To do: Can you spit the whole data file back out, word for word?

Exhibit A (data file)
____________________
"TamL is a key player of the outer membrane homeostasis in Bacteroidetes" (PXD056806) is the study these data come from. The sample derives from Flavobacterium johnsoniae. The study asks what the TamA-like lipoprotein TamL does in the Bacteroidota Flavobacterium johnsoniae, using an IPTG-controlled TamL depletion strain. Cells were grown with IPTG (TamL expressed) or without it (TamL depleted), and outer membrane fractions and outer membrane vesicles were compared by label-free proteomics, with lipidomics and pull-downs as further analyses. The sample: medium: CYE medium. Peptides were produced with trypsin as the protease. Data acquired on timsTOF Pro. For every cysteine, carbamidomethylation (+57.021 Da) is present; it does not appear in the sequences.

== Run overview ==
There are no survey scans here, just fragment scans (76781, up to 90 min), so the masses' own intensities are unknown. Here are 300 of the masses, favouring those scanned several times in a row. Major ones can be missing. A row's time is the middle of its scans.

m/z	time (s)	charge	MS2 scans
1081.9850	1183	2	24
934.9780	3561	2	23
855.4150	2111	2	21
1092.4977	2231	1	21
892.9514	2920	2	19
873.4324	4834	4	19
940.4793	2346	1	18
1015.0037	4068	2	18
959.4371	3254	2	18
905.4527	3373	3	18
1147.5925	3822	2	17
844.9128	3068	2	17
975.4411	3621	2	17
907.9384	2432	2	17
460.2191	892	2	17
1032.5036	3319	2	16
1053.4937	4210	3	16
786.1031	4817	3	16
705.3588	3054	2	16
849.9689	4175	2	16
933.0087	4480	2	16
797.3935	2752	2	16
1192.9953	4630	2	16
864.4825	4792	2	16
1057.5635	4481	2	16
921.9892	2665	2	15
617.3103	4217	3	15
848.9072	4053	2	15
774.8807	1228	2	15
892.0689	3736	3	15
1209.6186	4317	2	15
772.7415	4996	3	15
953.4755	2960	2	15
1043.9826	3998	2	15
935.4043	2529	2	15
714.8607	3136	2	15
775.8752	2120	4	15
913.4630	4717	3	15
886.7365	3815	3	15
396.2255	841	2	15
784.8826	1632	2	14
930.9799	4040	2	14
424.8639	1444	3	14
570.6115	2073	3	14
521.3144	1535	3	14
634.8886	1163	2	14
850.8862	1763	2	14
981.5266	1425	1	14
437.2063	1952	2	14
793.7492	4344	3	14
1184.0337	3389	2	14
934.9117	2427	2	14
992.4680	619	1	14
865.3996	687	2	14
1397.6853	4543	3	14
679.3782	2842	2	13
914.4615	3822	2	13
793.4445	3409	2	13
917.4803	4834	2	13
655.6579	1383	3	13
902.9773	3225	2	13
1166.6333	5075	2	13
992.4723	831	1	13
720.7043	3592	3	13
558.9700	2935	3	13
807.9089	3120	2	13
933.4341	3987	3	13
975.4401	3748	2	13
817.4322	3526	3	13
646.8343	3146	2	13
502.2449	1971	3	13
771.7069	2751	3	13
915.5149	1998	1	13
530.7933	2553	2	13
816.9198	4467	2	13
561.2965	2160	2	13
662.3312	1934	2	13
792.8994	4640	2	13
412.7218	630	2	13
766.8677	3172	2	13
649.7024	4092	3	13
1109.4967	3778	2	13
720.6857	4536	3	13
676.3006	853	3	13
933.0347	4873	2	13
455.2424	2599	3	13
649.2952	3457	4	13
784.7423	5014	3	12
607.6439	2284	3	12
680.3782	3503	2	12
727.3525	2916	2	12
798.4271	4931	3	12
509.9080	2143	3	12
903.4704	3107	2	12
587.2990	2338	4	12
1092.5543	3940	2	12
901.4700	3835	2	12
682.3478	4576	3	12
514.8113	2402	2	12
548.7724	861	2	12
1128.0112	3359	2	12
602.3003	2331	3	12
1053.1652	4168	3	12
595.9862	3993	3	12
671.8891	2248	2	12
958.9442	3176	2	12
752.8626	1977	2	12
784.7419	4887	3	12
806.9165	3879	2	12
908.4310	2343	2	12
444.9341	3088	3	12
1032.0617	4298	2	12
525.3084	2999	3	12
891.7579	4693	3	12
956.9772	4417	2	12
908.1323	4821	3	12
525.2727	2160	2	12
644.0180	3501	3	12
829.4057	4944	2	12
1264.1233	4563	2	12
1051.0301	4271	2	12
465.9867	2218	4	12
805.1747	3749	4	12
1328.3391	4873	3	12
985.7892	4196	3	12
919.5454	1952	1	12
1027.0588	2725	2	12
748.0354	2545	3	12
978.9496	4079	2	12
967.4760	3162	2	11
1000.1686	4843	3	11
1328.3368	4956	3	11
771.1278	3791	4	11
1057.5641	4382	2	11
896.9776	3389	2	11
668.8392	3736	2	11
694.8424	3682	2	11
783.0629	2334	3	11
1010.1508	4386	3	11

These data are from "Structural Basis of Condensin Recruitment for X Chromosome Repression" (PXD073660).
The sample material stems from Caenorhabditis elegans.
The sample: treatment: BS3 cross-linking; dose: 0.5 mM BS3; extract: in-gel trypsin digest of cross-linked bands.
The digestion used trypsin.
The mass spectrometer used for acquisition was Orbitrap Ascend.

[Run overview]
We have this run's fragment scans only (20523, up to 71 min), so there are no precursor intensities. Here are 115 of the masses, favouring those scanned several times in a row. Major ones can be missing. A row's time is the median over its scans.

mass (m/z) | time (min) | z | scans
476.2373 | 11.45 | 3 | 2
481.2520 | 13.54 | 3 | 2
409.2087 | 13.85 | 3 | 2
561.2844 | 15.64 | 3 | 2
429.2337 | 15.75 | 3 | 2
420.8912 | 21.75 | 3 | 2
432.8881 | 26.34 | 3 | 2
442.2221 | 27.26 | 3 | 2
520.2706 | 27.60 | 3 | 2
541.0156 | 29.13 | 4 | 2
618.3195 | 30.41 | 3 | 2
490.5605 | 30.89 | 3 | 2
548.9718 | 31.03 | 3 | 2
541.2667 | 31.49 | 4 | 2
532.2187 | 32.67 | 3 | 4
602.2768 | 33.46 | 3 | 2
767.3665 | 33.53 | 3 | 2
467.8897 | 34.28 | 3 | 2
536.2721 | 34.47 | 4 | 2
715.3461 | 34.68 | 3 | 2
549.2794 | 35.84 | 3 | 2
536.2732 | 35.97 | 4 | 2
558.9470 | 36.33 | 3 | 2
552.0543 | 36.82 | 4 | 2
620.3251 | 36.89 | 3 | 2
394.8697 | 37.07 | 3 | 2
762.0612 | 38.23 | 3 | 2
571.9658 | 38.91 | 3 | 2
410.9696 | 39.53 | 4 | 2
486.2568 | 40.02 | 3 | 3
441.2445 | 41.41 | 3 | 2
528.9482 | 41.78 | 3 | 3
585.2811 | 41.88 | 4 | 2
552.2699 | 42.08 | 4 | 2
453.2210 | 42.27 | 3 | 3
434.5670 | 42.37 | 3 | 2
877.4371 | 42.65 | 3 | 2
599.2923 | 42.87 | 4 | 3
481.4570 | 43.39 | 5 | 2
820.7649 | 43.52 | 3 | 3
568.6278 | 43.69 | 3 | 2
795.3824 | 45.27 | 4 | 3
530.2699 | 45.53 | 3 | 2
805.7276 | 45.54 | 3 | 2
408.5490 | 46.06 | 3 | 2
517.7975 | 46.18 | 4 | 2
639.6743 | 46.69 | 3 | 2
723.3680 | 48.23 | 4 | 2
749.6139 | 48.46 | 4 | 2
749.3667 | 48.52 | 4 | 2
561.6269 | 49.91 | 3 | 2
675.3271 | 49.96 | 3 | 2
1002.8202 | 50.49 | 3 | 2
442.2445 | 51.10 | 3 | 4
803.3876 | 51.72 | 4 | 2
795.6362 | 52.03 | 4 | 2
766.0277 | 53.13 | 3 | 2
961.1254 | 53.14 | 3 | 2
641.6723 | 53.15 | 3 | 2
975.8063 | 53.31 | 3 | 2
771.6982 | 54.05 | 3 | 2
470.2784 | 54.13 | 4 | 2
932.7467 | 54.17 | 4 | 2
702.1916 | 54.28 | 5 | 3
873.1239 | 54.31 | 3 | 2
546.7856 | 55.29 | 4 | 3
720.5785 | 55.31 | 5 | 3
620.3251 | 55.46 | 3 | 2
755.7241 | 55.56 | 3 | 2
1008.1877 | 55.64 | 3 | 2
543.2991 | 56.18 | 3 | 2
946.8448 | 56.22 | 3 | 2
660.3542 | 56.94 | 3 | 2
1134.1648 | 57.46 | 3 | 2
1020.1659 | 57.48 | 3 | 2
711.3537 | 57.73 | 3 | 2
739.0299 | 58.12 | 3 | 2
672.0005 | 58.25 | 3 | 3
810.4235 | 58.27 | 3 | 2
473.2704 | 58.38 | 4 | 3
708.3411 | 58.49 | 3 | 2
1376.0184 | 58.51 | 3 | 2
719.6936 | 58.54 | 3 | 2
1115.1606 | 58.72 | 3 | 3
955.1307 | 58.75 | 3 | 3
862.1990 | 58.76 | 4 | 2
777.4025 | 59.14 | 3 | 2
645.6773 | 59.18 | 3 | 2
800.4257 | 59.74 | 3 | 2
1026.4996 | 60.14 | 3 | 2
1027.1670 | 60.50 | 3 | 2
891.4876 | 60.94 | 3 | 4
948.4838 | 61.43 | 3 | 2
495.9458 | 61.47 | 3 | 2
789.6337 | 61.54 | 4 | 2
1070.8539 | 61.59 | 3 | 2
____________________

"TamL is a key player of the outer membrane homeostasis in Bacteroidetes" (PXD056806) is the study these data come from. The sample derives from Flavobacterium johnsoniae. The study asks what the TamA-like lipoprotein TamL does in the Bacteroidota Flavobacterium johnsoniae, using an IPTG-controlled TamL depletion strain. Cells were grown with IPTG (TamL expressed) or without it (TamL depleted), and outer membrane fractions and outer membrane vesicles were compared by label-free proteomics, with lipidomics and pull-downs as further analyses. The sample: medium: CYE medium. Peptides were produced with trypsin as the protease. Data acquired on timsTOF Pro. For every cysteine, carbamidomethylation (+57.021 Da) is present; it does not appear in the sequences.

== Run overview ==
There are no survey scans here, just fragment scans (76781, up to 90 min), so the masses' own intensities are unknown. Here are 300 of the masses, favouring those scanned several times in a row. Major ones can be missing. A row's time is the middle of its scans.

m/z	time (s)	charge	MS2 scans
1081.9850	1183	2	24
934.9780	3561	2	23
855.4150	2111	2	21
1092.4977	2231	1	21
892.9514	2920	2	19
873.4324	4834	4	19
940.4793	2346	1	18
1015.0037	4068	2	18
959.4371	3254	2	18
905.4527	3373	3	18
1147.5925	3822	2	17
844.9128	3068	2	17
975.4411	3621	2	17
907.9384	2432	2	17
460.2191	892	2	17
1032.5036	3319	2	16
1053.4937	4210	3	16
786.1031	4817	3	16
705.3588	3054	2	16
849.9689	4175	2	16
933.0087	4480	2	16
797.3935	2752	2	16
1192.9953	4630	2	16
864.4825	4792	2	16
1057.5635	4481	2	16
921.9892	2665	2	15
617.3103	4217	3	15
848.9072	4053	2	15
774.8807	1228	2	15
892.0689	3736	3	15
1209.6186	4317	2	15
772.7415	4996	3	15
953.4755	2960	2	15
1043.9826	3998	2	15
935.4043	2529	2	15
714.8607	3136	2	15
775.8752	2120	4	15
913.4630	4717	3	15
886.7365	3815	3	15
396.2255	841	2	15
784.8826	1632	2	14
930.9799	4040	2	14
424.8639	1444	3	14
570.6115	2073	3	14
521.3144	1535	3	14
634.8886	1163	2	14
850.8862	1763	2	14
981.5266	1425	1	14
437.2063	1952	2	14
793.7492	4344	3	14
1184.0337	3389	2	14
934.9117	2427	2	14
992.4680	619	1	14
865.3996	687	2	14
1397.6853	4543	3	14
679.3782	2842	2	13
914.4615	3822	2	13
793.4445	3409	2	13
917.4803	4834	2	13
655.6579	1383	3	13
902.9773	3225	2	13
1166.6333	5075	2	13
992.4723	831	1	13
720.7043	3592	3	13
558.9700	2935	3	13
807.9089	3120	2	13
933.4341	3987	3	13
975.4401	3748	2	13
817.4322	3526	3	13
646.8343	3146	2	13
502.2449	1971	3	13
771.7069	2751	3	13
915.5149	1998	1	13
530.7933	2553	2	13
816.9198	4467	2	13
561.2965	2160	2	13
662.3312	1934	2	13
792.8994	4640	2	13
412.7218	630	2	13
766.8677	3172	2	13
649.7024	4092	3	13
1109.4967	3778	2	13
720.6857	4536	3	13
676.3006	853	3	13
933.0347	4873	2	13
455.2424	2599	3	13
649.2952	3457	4	13
784.7423	5014	3	12
607.6439	2284	3	12
680.3782	3503	2	12
727.3525	2916	2	12
798.4271	4931	3	12
509.9080	2143	3	12
903.4704	3107	2	12
587.2990	2338	4	12
1092.5543	3940	2	12
901.4700	3835	2	12
682.3478	4576	3	12
514.8113	2402	2	12
548.7724	861	2	12
1128.0112	3359	2	12
602.3003	2331	3	12
1053.1652	4168	3	12
595.9862	3993	3	12
671.8891	2248	2	12
958.9442	3176	2	12
752.8626	1977	2	12
784.7419	4887	3	12
806.9165	3879	2	12
908.4310	2343	2	12
444.9341	3088	3	12
1032.0617	4298	2	12
525.3084	2999	3	12
891.7579	4693	3	12
956.9772	4417	2	12
908.1323	4821	3	12
525.2727	2160	2	12
644.0180	3501	3	12
829.4057	4944	2	12
1264.1233	4563	2	12
1051.0301	4271	2	12
465.9867	2218	4	12
805.1747	3749	4	12
1328.3391	4873	3	12
985.7892	4196	3	12
919.5454	1952	1	12
1027.0588	2725	2	12
748.0354	2545	3	12
978.9496	4079	2	12
967.4760	3162	2	11
1000.1686	4843	3	11
1328.3368	4956	3	11
771.1278	3791	4	11
1057.5641	4382	2	11
896.9776	3389	2	11
668.8392	3736	2	11
694.8424	3682	2	11
783.0629	2334	3	11
1010.1508	4386	3	11

These data are from "Structural Basis of Condensin Recruitment for X Chromosome Repression" (PXD073660).
The sample material stems from Caenorhabditis elegans.
The sample: treatment: BS3 cross-linking; dose: 0.5 mM BS3; extract: in-gel trypsin digest of cross-linked bands.
The digestion used trypsin.
The mass spectrometer used for acquisition was Orbitrap Ascend.

[Run overview]
We have this run's fragment scans only (20523, up to 71 min), so there are no precursor intensities. Here are 115 of the masses, favouring those scanned several times in a row. Major ones can be missing. A row's time is the median over its scans.

mass (m/z) | time (min) | z | scans
476.2373 | 11.45 | 3 | 2
481.2520 | 13.54 | 3 | 2
409.2087 | 13.85 | 3 | 2
561.2844 | 15.64 | 3 | 2
429.2337 | 15.75 | 3 | 2
420.8912 | 21.75 | 3 | 2
432.8881 | 26.34 | 3 | 2
442.2221 | 27.26 | 3 | 2
520.2706 | 27.60 | 3 | 2
541.0156 | 29.13 | 4 | 2
618.3195 | 30.41 | 3 | 2
490.5605 | 30.89 | 3 | 2
548.9718 | 31.03 | 3 | 2
541.2667 | 31.49 | 4 | 2
532.2187 | 32.67 | 3 | 4
602.2768 | 33.46 | 3 | 2
767.3665 | 33.53 | 3 | 2
467.8897 | 34.28 | 3 | 2
536.2721 | 34.47 | 4 | 2
715.3461 | 34.68 | 3 | 2
549.2794 | 35.84 | 3 | 2
536.2732 | 35.97 | 4 | 2
558.9470 | 36.33 | 3 | 2
552.0543 | 36.82 | 4 | 2
620.3251 | 36.89 | 3 | 2
394.8697 | 37.07 | 3 | 2
762.0612 | 38.23 | 3 | 2
571.9658 | 38.91 | 3 | 2
410.9696 | 39.53 | 4 | 2
486.2568 | 40.02 | 3 | 3
441.2445 | 41.41 | 3 | 2
528.9482 | 41.78 | 3 | 3
585.2811 | 41.88 | 4 | 2
552.2699 | 42.08 | 4 | 2
453.2210 | 42.27 | 3 | 3
434.5670 | 42.37 | 3 | 2
877.4371 | 42.65 | 3 | 2
599.2923 | 42.87 | 4 | 3
481.4570 | 43.39 | 5 | 2
820.7649 | 43.52 | 3 | 3
568.6278 | 43.69 | 3 | 2
795.3824 | 45.27 | 4 | 3
530.2699 | 45.53 | 3 | 2
805.7276 | 45.54 | 3 | 2
408.5490 | 46.06 | 3 | 2
517.7975 | 46.18 | 4 | 2
639.6743 | 46.69 | 3 | 2
723.3680 | 48.23 | 4 | 2
749.6139 | 48.46 | 4 | 2
749.3667 | 48.52 | 4 | 2
561.6269 | 49.91 | 3 | 2
675.3271 | 49.96 | 3 | 2
1002.8202 | 50.49 | 3 | 2
442.2445 | 51.10 | 3 | 4
803.3876 | 51.72 | 4 | 2
795.6362 | 52.03 | 4 | 2
766.0277 | 53.13 | 3 | 2
961.1254 | 53.14 | 3 | 2
641.6723 | 53.15 | 3 | 2
975.8063 | 53.31 | 3 | 2
771.6982 | 54.05 | 3 | 2
470.2784 | 54.13 | 4 | 2
932.7467 | 54.17 | 4 | 2
702.1916 | 54.28 | 5 | 3
873.1239 | 54.31 | 3 | 2
546.7856 | 55.29 | 4 | 3
720.5785 | 55.31 | 5 | 3
620.3251 | 55.46 | 3 | 2
755.7241 | 55.56 | 3 | 2
1008.1877 | 55.64 | 3 | 2
543.2991 | 56.18 | 3 | 2
946.8448 | 56.22 | 3 | 2
660.3542 | 56.94 | 3 | 2
1134.1648 | 57.46 | 3 | 2
1020.1659 | 57.48 | 3 | 2
711.3537 | 57.73 | 3 | 2
739.0299 | 58.12 | 3 | 2
672.0005 | 58.25 | 3 | 3
810.4235 | 58.27 | 3 | 2
473.2704 | 58.38 | 4 | 3
708.3411 | 58.49 | 3 | 2
1376.0184 | 58.51 | 3 | 2
719.6936 | 58.54 | 3 | 2
1115.1606 | 58.72 | 3 | 3
955.1307 | 58.75 | 3 | 3
862.1990 | 58.76 | 4 | 2
777.4025 | 59.14 | 3 | 2
645.6773 | 59.18 | 3 | 2
800.4257 | 59.74 | 3 | 2
1026.4996 | 60.14 | 3 | 2
1027.1670 | 60.50 | 3 | 2
891.4876 | 60.94 | 3 | 4
948.4838 | 61.43 | 3 | 2
495.9458 | 61.47 | 3 | 2
789.6337 | 61.54 | 4 | 2
1070.8539 | 61.59 | 3 | 2